|Publication number||US20050203511 A1|
|Application number||US 10/790,033|
|Publication date||Sep 15, 2005|
|Filing date||Mar 2, 2004|
|Priority date||Mar 2, 2004|
|Also published as||WO2005084567A1, WO2005084567B1|
|Publication number||10790033, 790033, US 2005/0203511 A1, US 2005/203511 A1, US 20050203511 A1, US 20050203511A1, US 2005203511 A1, US 2005203511A1, US-A1-20050203511, US-A1-2005203511, US2005/0203511A1, US2005/203511A1, US20050203511 A1, US20050203511A1, US2005203511 A1, US2005203511A1|
|Inventors||James Wilson-MacDonald, David Murray, Thomas Bonnema, Martijn Heikens|
|Original Assignee||Wilson-Macdonald James, Murray David W., Bonnema Thomas A.X., Martijn Heikens|
|Export Citation||BiBTeX, EndNote, RefMan|
|Patent Citations (9), Referenced by (51), Classifications (16), Legal Events (2)|
|External Links: USPTO, USPTO Assignment, Espacenet|
The present invention relates to an implantable, temporospatially dynamic, rachiorthotic orthopaedics device and to an implantable, rachiorthotic, hybrid static/dynamic orthopaedics system.
Abnormal spine curvatures can result from disease, weakness or paralysis of the trunk muscles, poor posture or congenital defects in vertebral anatomy. The most common deformity is an abnormal lateral and rotational deformity called scoliosis. Scoliosis is probably the longest known-of orthopaedic condition. The growing deformation of the body has amazed people throughout the ages and this has led to intensive attempts to both explain and treat the condition. Despite this, there remain many problems, caused by scoliosis, which can still not be satisfactorily solved and the causes of the most common form of scoliosis (idiopathic scoliosis) are yet to be fully discovered, Other problems involving exaggerated curvature of the spine include kyphosis (exaggerated thoracic curvature or ‘hunchback’) and lordosis (exaggerated lumbar curvature or ‘swayback’).
Low Back Pain can Occur as a Complication of Scoliosis.
Prior art treatments for abnormal spine curvatures generally follow a progression which starts with conservative approaches, involving patient physiotherapy and bracing with various forms of braces (called ‘orthoses’ in the art; from the Greek word ‘orthosis’-‘making straight’) such as the Boston Brace (see WO 97/25009) or the TriaC marketed by Somas.
If stabilisation of the condition is not achieved using conservative methods then the most widely available next step in the progression of treatment is a surgical intervention involving the implantation of an orthopaedics device which is implanted with the aim of causing spondylosyndesis (spinal fusion) of a section of the spine.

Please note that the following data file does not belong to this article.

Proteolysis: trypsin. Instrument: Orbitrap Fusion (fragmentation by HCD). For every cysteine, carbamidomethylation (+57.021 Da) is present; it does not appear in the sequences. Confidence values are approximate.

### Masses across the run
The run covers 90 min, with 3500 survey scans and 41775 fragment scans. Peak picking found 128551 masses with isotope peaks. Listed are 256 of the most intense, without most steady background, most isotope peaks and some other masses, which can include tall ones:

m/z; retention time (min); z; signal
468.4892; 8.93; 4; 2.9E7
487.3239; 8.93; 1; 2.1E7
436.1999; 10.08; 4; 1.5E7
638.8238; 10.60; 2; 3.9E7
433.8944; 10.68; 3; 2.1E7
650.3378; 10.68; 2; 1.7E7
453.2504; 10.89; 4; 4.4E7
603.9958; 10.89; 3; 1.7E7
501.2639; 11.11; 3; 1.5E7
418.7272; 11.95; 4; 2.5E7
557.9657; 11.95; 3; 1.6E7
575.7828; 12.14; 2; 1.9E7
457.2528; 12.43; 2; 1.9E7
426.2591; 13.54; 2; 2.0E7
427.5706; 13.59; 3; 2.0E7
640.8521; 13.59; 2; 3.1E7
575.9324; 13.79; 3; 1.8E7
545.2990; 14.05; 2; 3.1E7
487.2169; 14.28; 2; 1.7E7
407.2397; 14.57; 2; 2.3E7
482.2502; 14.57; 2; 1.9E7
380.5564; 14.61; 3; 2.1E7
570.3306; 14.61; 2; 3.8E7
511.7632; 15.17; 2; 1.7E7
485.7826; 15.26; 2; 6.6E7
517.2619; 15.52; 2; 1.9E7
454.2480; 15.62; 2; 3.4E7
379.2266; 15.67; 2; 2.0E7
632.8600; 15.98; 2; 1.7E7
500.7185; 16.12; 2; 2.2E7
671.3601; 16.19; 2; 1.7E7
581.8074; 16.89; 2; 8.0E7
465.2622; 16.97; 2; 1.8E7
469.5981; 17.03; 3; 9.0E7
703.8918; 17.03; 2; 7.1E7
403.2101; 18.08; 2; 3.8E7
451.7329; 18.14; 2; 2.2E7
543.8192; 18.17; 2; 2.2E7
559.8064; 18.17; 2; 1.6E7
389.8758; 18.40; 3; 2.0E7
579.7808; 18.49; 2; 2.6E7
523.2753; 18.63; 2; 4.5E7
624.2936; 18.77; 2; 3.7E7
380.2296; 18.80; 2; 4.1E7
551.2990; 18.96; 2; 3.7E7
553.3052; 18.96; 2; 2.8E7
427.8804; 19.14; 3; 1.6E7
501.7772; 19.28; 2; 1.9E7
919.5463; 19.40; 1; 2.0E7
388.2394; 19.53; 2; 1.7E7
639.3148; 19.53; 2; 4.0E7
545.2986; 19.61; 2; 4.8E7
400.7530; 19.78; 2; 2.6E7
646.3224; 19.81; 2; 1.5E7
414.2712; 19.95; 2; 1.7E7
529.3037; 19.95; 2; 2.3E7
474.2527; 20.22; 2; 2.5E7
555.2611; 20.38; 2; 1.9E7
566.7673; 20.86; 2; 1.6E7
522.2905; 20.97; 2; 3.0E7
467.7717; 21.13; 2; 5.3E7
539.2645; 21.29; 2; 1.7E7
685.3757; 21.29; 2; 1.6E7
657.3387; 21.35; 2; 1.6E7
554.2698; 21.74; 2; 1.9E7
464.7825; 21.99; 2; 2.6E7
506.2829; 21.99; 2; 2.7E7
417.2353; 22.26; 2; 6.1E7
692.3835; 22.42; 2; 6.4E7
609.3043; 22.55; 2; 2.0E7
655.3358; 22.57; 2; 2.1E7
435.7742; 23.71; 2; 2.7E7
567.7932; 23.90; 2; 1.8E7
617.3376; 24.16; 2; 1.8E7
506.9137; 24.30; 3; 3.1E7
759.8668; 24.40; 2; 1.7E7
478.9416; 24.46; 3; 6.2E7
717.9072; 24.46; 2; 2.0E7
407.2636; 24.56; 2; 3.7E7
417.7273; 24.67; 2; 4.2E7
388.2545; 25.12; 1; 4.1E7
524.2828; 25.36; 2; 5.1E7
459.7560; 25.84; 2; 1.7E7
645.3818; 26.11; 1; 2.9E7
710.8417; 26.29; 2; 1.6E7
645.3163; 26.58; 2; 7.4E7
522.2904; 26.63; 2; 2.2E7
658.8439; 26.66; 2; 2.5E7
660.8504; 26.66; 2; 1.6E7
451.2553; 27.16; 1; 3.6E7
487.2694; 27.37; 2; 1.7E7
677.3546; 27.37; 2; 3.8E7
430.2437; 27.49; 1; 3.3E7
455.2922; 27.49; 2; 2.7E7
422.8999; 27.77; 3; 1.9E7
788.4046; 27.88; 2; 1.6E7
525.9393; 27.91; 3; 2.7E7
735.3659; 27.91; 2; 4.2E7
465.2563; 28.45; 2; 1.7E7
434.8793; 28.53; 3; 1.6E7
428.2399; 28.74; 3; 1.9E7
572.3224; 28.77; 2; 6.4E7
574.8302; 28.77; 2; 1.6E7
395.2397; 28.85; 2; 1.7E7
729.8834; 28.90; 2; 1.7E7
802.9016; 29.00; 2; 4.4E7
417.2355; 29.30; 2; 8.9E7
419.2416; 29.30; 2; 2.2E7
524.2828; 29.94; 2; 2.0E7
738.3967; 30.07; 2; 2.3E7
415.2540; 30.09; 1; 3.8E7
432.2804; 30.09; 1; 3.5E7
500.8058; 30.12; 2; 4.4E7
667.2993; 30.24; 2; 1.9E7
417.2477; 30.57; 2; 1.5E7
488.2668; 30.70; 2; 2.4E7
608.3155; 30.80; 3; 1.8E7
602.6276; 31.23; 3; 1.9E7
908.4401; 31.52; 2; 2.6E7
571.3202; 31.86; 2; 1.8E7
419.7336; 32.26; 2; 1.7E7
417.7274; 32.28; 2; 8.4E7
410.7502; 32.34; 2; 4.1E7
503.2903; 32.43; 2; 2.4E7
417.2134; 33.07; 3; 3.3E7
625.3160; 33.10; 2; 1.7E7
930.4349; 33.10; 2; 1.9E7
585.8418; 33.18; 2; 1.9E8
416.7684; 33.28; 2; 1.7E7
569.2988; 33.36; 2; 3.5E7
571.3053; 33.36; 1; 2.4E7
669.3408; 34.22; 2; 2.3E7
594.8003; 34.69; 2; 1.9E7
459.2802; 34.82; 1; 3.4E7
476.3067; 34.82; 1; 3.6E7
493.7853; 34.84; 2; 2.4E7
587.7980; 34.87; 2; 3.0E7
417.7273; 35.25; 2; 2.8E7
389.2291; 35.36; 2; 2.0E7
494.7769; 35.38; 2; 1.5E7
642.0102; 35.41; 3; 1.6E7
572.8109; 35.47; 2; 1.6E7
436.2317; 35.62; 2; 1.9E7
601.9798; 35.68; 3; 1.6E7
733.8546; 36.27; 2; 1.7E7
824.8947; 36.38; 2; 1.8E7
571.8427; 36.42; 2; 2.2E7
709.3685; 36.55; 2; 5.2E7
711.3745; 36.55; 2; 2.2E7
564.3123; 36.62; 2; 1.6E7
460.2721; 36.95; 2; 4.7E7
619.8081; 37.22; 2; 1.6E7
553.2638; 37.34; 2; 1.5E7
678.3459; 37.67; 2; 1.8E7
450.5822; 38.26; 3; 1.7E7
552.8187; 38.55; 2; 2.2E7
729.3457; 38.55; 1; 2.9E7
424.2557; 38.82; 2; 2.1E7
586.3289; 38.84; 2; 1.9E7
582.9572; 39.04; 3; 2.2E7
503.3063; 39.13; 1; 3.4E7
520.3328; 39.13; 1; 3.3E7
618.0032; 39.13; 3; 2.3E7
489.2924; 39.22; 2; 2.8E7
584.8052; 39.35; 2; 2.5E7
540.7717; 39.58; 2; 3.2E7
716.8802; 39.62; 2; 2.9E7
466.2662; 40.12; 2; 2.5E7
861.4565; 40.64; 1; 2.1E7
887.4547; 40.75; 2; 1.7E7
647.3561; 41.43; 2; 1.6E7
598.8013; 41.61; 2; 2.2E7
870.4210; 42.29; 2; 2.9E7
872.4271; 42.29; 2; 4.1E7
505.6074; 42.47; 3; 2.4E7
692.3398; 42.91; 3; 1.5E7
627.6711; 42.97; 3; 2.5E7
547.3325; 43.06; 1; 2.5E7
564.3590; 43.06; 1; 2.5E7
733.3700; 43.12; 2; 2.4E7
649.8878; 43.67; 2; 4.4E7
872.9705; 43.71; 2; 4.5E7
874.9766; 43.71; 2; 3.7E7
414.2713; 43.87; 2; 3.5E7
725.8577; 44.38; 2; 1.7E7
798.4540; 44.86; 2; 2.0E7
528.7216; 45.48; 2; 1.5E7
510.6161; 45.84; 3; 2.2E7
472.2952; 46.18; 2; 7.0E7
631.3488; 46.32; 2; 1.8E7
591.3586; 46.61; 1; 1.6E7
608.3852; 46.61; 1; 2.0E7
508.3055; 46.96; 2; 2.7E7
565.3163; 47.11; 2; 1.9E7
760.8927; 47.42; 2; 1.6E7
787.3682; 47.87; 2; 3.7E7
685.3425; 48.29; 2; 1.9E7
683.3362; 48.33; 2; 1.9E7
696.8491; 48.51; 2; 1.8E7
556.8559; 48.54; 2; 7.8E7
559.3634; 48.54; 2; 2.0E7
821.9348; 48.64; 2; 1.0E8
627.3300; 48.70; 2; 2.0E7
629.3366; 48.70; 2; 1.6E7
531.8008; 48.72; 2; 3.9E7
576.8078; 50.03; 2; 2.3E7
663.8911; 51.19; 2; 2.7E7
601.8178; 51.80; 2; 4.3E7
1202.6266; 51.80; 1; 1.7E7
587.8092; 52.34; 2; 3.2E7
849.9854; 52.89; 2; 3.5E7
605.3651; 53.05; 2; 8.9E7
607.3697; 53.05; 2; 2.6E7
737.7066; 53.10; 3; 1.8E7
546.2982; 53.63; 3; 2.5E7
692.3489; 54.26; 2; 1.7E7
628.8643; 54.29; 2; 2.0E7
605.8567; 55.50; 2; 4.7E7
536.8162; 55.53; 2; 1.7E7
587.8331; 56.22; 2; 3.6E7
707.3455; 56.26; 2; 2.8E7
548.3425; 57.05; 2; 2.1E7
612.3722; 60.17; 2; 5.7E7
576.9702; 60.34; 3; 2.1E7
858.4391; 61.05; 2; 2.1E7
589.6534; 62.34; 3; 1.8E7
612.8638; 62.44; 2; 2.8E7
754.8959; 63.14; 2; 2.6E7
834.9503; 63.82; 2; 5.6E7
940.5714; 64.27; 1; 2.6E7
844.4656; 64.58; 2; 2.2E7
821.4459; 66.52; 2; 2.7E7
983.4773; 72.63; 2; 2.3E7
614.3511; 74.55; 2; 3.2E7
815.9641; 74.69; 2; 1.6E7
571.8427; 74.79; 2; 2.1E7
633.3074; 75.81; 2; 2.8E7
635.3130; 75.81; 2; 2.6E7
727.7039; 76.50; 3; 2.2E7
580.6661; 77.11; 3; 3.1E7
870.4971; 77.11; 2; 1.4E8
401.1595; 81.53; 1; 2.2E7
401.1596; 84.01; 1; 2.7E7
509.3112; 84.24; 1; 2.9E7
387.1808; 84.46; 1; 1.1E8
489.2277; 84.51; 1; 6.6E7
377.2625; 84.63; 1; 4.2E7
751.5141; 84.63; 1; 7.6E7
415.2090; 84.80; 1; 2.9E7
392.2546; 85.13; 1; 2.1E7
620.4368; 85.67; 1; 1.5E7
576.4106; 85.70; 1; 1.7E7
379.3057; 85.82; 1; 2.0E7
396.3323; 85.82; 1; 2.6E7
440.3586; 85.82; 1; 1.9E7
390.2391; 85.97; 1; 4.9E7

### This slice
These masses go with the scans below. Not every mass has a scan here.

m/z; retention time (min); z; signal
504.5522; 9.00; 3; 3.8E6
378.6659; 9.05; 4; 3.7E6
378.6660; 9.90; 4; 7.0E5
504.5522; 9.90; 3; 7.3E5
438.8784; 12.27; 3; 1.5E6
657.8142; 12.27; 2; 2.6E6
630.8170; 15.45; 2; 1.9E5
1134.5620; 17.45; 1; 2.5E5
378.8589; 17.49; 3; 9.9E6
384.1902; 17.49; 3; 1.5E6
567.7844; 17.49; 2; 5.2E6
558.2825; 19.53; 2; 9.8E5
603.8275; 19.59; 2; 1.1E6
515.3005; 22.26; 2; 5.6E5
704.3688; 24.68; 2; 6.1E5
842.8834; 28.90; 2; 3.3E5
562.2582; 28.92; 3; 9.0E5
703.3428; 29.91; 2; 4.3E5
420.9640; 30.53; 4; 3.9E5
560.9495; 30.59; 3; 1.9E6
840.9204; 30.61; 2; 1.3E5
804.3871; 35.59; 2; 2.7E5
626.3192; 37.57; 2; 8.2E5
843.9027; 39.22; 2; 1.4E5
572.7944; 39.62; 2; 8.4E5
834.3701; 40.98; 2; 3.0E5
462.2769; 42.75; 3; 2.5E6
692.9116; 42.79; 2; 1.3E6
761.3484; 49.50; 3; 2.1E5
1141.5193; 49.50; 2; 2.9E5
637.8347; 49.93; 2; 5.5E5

A spine fusion uses special stainless steel or titanium screws, rods, hooks, and a bone graft. The rods are attached to the spine with hooks and screws and the curved portion of the spine is forcibly straightened. Then, small strips of bone graft are placed over the spine to fuse it in a straightened position.
As the bone graft fuses over the next several months, the deformity is less likely to recur. This is a radical treatment which has clear negative implications for the future mobility of the spine.
Treatment involving spinal fusion is sometimes referred to as ‘static treatment’ in the art. Until very recent times, static treatments were the only option. Indeed much of the orthopaedic literature still refers to surgical intervention as being synonymous with spinal fusion.
The orthopaedics devices implanted for static treatment are generally in the form of vertebral staples or pedicle screws, which are attached to stiff rods. In implanting such orthopaedics devices, surgeons have to exert surprisingly large forces to the spinal column of a patient in order to bring the spine to the rod and fix it in place. The surgeon also needs to decorticate the vertebra (which means removing the hard outer surface of the bone revealing the spongy inner bone which has a better blood supply and will better encourage healing of the bone graft).
Many prior art static spinal orthopaedics devices are implanted posteriorally—using pedicle screws in the pedicles of a patients vertebra, although, more recently anterior fixation has also become more common. An example of a posterior system is given by U.S. Pat. No. 4,653,481. An example of an anterior system is given by U.S. Pat. No. 5,603,714.
However, more recently, a further type of surgical intervention has been developed—that of dynamic treatment—involving the application of an elastic force to the spine in order to hold the spine in a desired position, whilst allowing some flexibility away from the desired position.